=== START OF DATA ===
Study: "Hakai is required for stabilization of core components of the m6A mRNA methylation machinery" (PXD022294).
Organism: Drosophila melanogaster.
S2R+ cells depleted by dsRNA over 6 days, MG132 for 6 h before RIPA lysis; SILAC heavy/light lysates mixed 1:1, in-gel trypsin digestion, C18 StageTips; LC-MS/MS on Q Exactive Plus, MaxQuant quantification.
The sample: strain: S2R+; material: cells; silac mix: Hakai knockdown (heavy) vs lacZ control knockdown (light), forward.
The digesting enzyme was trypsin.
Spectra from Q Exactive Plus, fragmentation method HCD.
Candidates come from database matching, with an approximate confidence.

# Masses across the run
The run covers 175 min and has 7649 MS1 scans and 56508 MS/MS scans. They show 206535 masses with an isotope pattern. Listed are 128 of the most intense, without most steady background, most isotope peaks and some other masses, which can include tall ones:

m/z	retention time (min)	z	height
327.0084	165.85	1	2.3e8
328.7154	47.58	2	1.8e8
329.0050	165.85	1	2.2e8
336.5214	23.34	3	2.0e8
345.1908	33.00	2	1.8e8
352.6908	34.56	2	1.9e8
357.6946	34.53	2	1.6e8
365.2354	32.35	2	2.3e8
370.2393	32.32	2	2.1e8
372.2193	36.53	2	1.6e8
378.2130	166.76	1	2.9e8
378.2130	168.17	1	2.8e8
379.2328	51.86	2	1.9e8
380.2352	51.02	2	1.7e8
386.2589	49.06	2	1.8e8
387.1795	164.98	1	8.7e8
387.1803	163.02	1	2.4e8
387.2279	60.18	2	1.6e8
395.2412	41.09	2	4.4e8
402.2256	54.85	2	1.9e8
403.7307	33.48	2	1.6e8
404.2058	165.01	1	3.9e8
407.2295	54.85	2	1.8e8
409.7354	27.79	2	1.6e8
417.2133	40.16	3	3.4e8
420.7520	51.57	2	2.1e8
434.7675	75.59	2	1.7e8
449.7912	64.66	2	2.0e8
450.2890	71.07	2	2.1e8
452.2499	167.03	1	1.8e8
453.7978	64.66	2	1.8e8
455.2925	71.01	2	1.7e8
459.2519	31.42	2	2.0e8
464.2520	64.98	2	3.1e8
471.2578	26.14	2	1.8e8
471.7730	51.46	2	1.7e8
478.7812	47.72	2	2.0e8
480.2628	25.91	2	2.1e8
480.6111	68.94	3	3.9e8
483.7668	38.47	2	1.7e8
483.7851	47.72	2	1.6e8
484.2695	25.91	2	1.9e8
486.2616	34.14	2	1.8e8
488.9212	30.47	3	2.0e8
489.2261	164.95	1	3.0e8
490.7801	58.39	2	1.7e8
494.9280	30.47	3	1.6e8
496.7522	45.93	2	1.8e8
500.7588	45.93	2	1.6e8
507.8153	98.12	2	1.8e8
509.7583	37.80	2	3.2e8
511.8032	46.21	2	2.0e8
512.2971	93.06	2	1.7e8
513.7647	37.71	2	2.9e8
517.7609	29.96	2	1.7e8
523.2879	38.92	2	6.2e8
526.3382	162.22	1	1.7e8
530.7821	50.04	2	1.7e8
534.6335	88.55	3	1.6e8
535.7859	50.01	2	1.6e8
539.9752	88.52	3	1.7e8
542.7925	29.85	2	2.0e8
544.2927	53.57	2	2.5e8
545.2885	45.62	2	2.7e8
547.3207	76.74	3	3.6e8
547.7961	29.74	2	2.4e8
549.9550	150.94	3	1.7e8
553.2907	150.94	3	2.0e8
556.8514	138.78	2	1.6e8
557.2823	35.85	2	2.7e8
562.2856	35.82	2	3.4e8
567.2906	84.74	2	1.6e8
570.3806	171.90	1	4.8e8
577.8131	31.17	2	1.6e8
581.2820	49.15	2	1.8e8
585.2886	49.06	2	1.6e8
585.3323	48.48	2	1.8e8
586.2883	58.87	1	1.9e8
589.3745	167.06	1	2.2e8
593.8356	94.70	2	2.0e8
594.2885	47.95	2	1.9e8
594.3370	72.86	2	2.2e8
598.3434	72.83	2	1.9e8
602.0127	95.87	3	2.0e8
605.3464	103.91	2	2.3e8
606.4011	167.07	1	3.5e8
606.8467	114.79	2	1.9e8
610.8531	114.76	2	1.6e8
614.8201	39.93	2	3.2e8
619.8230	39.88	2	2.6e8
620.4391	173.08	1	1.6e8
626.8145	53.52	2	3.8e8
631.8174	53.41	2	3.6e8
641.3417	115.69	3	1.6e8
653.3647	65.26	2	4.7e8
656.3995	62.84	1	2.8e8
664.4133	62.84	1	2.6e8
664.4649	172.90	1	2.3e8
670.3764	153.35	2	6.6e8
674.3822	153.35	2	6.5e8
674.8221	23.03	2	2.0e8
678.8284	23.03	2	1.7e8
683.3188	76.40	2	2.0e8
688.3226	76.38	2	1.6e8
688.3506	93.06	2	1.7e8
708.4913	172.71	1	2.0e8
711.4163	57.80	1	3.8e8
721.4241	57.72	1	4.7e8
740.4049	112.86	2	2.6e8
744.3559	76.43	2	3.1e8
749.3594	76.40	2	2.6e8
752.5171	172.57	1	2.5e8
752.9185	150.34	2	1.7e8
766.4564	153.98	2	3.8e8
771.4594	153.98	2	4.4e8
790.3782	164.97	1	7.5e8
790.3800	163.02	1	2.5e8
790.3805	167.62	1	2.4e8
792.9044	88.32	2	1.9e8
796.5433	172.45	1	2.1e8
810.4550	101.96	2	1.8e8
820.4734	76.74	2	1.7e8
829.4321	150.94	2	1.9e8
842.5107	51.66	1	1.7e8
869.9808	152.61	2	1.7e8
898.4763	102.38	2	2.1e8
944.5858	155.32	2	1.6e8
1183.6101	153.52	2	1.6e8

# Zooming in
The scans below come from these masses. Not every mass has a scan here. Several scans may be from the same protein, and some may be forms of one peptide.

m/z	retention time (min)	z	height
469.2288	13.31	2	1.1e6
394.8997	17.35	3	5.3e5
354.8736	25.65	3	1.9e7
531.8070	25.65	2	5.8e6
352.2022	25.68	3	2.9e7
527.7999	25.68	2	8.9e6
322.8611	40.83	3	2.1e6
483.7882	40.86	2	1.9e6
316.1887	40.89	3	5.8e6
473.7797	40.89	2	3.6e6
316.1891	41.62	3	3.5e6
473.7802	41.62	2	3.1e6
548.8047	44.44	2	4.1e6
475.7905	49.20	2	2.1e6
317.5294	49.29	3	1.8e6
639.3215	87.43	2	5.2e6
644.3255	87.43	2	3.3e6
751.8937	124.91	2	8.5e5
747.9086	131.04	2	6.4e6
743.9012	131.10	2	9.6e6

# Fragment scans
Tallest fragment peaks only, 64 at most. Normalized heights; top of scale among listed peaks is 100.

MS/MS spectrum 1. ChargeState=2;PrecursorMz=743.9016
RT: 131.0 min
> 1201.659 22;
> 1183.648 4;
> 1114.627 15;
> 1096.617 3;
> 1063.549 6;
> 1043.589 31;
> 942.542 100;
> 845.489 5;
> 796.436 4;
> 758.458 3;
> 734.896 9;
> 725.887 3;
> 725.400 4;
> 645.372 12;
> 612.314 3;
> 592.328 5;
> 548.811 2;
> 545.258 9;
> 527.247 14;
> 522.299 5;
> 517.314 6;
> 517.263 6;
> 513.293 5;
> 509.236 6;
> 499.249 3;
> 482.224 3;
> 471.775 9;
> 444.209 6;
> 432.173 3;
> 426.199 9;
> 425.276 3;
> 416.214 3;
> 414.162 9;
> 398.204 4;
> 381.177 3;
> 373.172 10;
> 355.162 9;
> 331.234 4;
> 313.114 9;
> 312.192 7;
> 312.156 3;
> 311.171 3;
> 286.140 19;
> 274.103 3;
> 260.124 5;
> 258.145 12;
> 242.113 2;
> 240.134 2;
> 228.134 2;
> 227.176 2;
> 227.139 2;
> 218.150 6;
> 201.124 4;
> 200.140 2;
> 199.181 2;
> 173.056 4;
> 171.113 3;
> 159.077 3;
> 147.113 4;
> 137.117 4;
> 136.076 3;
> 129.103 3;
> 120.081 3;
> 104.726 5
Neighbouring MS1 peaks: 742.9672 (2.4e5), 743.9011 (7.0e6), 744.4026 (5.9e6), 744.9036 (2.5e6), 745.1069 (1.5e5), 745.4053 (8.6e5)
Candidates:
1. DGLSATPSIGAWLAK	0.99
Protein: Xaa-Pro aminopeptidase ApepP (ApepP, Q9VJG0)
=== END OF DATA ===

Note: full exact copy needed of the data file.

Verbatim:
Study: "Hakai is required for stabilization of core components of the m6A mRNA methylation machinery" (PXD022294).
Organism: Drosophila melanogaster.
S2R+ cells depleted by dsRNA over 6 days, MG132 for 6 h before RIPA lysis; SILAC heavy/light lysates mixed 1:1, in-gel trypsin digestion, C18 StageTips; LC-MS/MS on Q Exactive Plus, MaxQuant quantification.
The sample: strain: S2R+; material: cells; silac mix: Hakai knockdown (heavy) vs lacZ control knockdown (light), forward.
The digesting enzyme was trypsin.
Spectra from Q Exactive Plus, fragmentation method HCD.
Candidates come from database matching, with an approximate confidence.

# Masses across the run
The run covers 175 min and has 7649 MS1 scans and 56508 MS/MS scans. They show 206535 masses with an isotope pattern. Listed are 128 of the most intense, without most steady background, most isotope peaks and some other masses, which can include tall ones:

m/z	retention time (min)	z	height
327.0084	165.85	1	2.3e8
328.7154	47.58	2	1.8e8
329.0050	165.85	1	2.2e8
336.5214	23.34	3	2.0e8
345.1908	33.00	2	1.8e8
352.6908	34.56	2	1.9e8
357.6946	34.53	2	1.6e8
365.2354	32.35	2	2.3e8
370.2393	32.32	2	2.1e8
372.2193	36.53	2	1.6e8
378.2130	166.76	1	2.9e8
378.2130	168.17	1	2.8e8
379.2328	51.86	2	1.9e8
380.2352	51.02	2	1.7e8
386.2589	49.06	2	1.8e8
387.1795	164.98	1	8.7e8
387.1803	163.02	1	2.4e8
387.2279	60.18	2	1.6e8
395.2412	41.09	2	4.4e8
402.2256	54.85	2	1.9e8
403.7307	33.48	2	1.6e8
404.2058	165.01	1	3.9e8
407.2295	54.85	2	1.8e8
409.7354	27.79	2	1.6e8
417.2133	40.16	3	3.4e8
420.7520	51.57	2	2.1e8
434.7675	75.59	2	1.7e8
449.7912	64.66	2	2.0e8
450.2890	71.07	2	2.1e8
452.2499	167.03	1	1.8e8
453.7978	64.66	2	1.8e8
455.2925	71.01	2	1.7e8
459.2519	31.42	2	2.0e8
464.2520	64.98	2	3.1e8
471.2578	26.14	2	1.8e8
471.7730	51.46	2	1.7e8
478.7812	47.72	2	2.0e8
480.2628	25.91	2	2.1e8
480.6111	68.94	3	3.9e8
483.7668	38.47	2	1.7e8
483.7851	47.72	2	1.6e8
484.2695	25.91	2	1.9e8
486.2616	34.14	2	1.8e8
488.9212	30.47	3	2.0e8
489.2261	164.95	1	3.0e8
490.7801	58.39	2	1.7e8
494.9280	30.47	3	1.6e8
496.7522	45.93	2	1.8e8
500.7588	45.93	2	1.6e8
507.8153	98.12	2	1.8e8
509.7583	37.80	2	3.2e8
511.8032	46.21	2	2.0e8
512.2971	93.06	2	1.7e8
513.7647	37.71	2	2.9e8
517.7609	29.96	2	1.7e8
523.2879	38.92	2	6.2e8
526.3382	162.22	1	1.7e8
530.7821	50.04	2	1.7e8
534.6335	88.55	3	1.6e8
535.7859	50.01	2	1.6e8
539.9752	88.52	3	1.7e8
542.7925	29.85	2	2.0e8
544.2927	53.57	2	2.5e8
545.2885	45.62	2	2.7e8
547.3207	76.74	3	3.6e8
547.7961	29.74	2	2.4e8
549.9550	150.94	3	1.7e8
553.2907	150.94	3	2.0e8
556.8514	138.78	2	1.6e8
557.2823	35.85	2	2.7e8
562.2856	35.82	2	3.4e8
567.2906	84.74	2	1.6e8
570.3806	171.90	1	4.8e8
577.8131	31.17	2	1.6e8
581.2820	49.15	2	1.8e8
585.2886	49.06	2	1.6e8
585.3323	48.48	2	1.8e8
586.2883	58.87	1	1.9e8
589.3745	167.06	1	2.2e8
593.8356	94.70	2	2.0e8
594.2885	47.95	2	1.9e8
594.3370	72.86	2	2.2e8
598.3434	72.83	2	1.9e8
602.0127	95.87	3	2.0e8
605.3464	103.91	2	2.3e8
606.4011	167.07	1	3.5e8
606.8467	114.79	2	1.9e8
610.8531	114.76	2	1.6e8
614.8201	39.93	2	3.2e8
619.8230	39.88	2	2.6e8
620.4391	173.08	1	1.6e8
626.8145	53.52	2	3.8e8
631.8174	53.41	2	3.6e8
641.3417	115.69	3	1.6e8
653.3647	65.26	2	4.7e8
656.3995	62.84	1	2.8e8
664.4133	62.84	1	2.6e8
664.4649	172.90	1	2.3e8
670.3764	153.35	2	6.6e8
674.3822	153.35	2	6.5e8
674.8221	23.03	2	2.0e8
678.8284	23.03	2	1.7e8
683.3188	76.40	2	2.0e8
688.3226	76.38	2	1.6e8
688.3506	93.06	2	1.7e8
708.4913	172.71	1	2.0e8
711.4163	57.80	1	3.8e8
721.4241	57.72	1	4.7e8
740.4049	112.86	2	2.6e8
744.3559	76.43	2	3.1e8
749.3594	76.40	2	2.6e8
752.5171	172.57	1	2.5e8
752.9185	150.34	2	1.7e8
766.4564	153.98	2	3.8e8
771.4594	153.98	2	4.4e8
790.3782	164.97	1	7.5e8
790.3800	163.02	1	2.5e8
790.3805	167.62	1	2.4e8
792.9044	88.32	2	1.9e8
796.5433	172.45	1	2.1e8
810.4550	101.96	2	1.8e8
820.4734	76.74	2	1.7e8
829.4321	150.94	2	1.9e8
842.5107	51.66	1	1.7e8
869.9808	152.61	2	1.7e8
898.4763	102.38	2	2.1e8
944.5858	155.32	2	1.6e8
1183.6101	153.52	2	1.6e8

# Zooming in
The scans below come from these masses. Not every mass has a scan here. Several scans may be from the same protein, and some may be forms of one peptide.

m/z	retention time (min)	z	height
469.2288	13.31	2	1.1e6
394.8997	17.35	3	5.3e5
354.8736	25.65	3	1.9e7
531.8070	25.65	2	5.8e6
352.2022	25.68	3	2.9e7
527.7999	25.68	2	8.9e6
322.8611	40.83	3	2.1e6
483.7882	40.86	2	1.9e6
316.1887	40.89	3	5.8e6
473.7797	40.89	2	3.6e6
316.1891	41.62	3	3.5e6
473.7802	41.62	2	3.1e6
548.8047	44.44	2	4.1e6
475.7905	49.20	2	2.1e6
317.5294	49.29	3	1.8e6
639.3215	87.43	2	5.2e6
644.3255	87.43	2	3.3e6
751.8937	124.91	2	8.5e5
747.9086	131.04	2	6.4e6
743.9012	131.10	2	9.6e6

# Fragment scans
Tallest fragment peaks only, 64 at most. Normalized heights; top of scale among listed peaks is 100.

MS/MS spectrum 1. ChargeState=2;PrecursorMz=743.9016
RT: 131.0 min
> 1201.659 22;
> 1183.648 4;
> 1114.627 15;
> 1096.617 3;
> 1063.549 6;
> 1043.589 31;
> 942.542 100;
> 845.489 5;
> 796.436 4;
> 758.458 3;
> 734.896 9;
> 725.887 3;
> 725.400 4;
> 645.372 12;
> 612.314 3;
> 592.328 5;
> 548.811 2;
> 545.258 9;
> 527.247 14;
> 522.299 5;
> 517.314 6;
> 517.263 6;
> 513.293 5;
> 509.236 6;
> 499.249 3;
> 482.224 3;
> 471.775 9;
> 444.209 6;
> 432.173 3;
> 426.199 9;
> 425.276 3;
> 416.214 3;
> 414.162 9;
> 398.204 4;
> 381.177 3;
> 373.172 10;
> 355.162 9;
> 331.234 4;
> 313.114 9;
> 312.192 7;
> 312.156 3;
> 311.171 3;
> 286.140 19;
> 274.103 3;
> 260.124 5;
> 258.145 12;
> 242.113 2;
> 240.134 2;
> 228.134 2;
> 227.176 2;
> 227.139 2;
> 218.150 6;
> 201.124 4;
> 200.140 2;
> 199.181 2;
> 173.056 4;
> 171.113 3;
> 159.077 3;
> 147.113 4;
> 137.117 4;
> 136.076 3;
> 129.103 3;
> 120.081 3;
> 104.726 5
Neighbouring MS1 peaks: 742.9672 (2.4e5), 743.9011 (7.0e6), 744.4026 (5.9e6), 744.9036 (2.5e6), 745.1069 (1.5e5), 745.4053 (8.6e5)
Candidates:
1. DGLSATPSIGAWLAK	0.99
Protein: Xaa-Pro aminopeptidase ApepP (ApepP, Q9VJG0)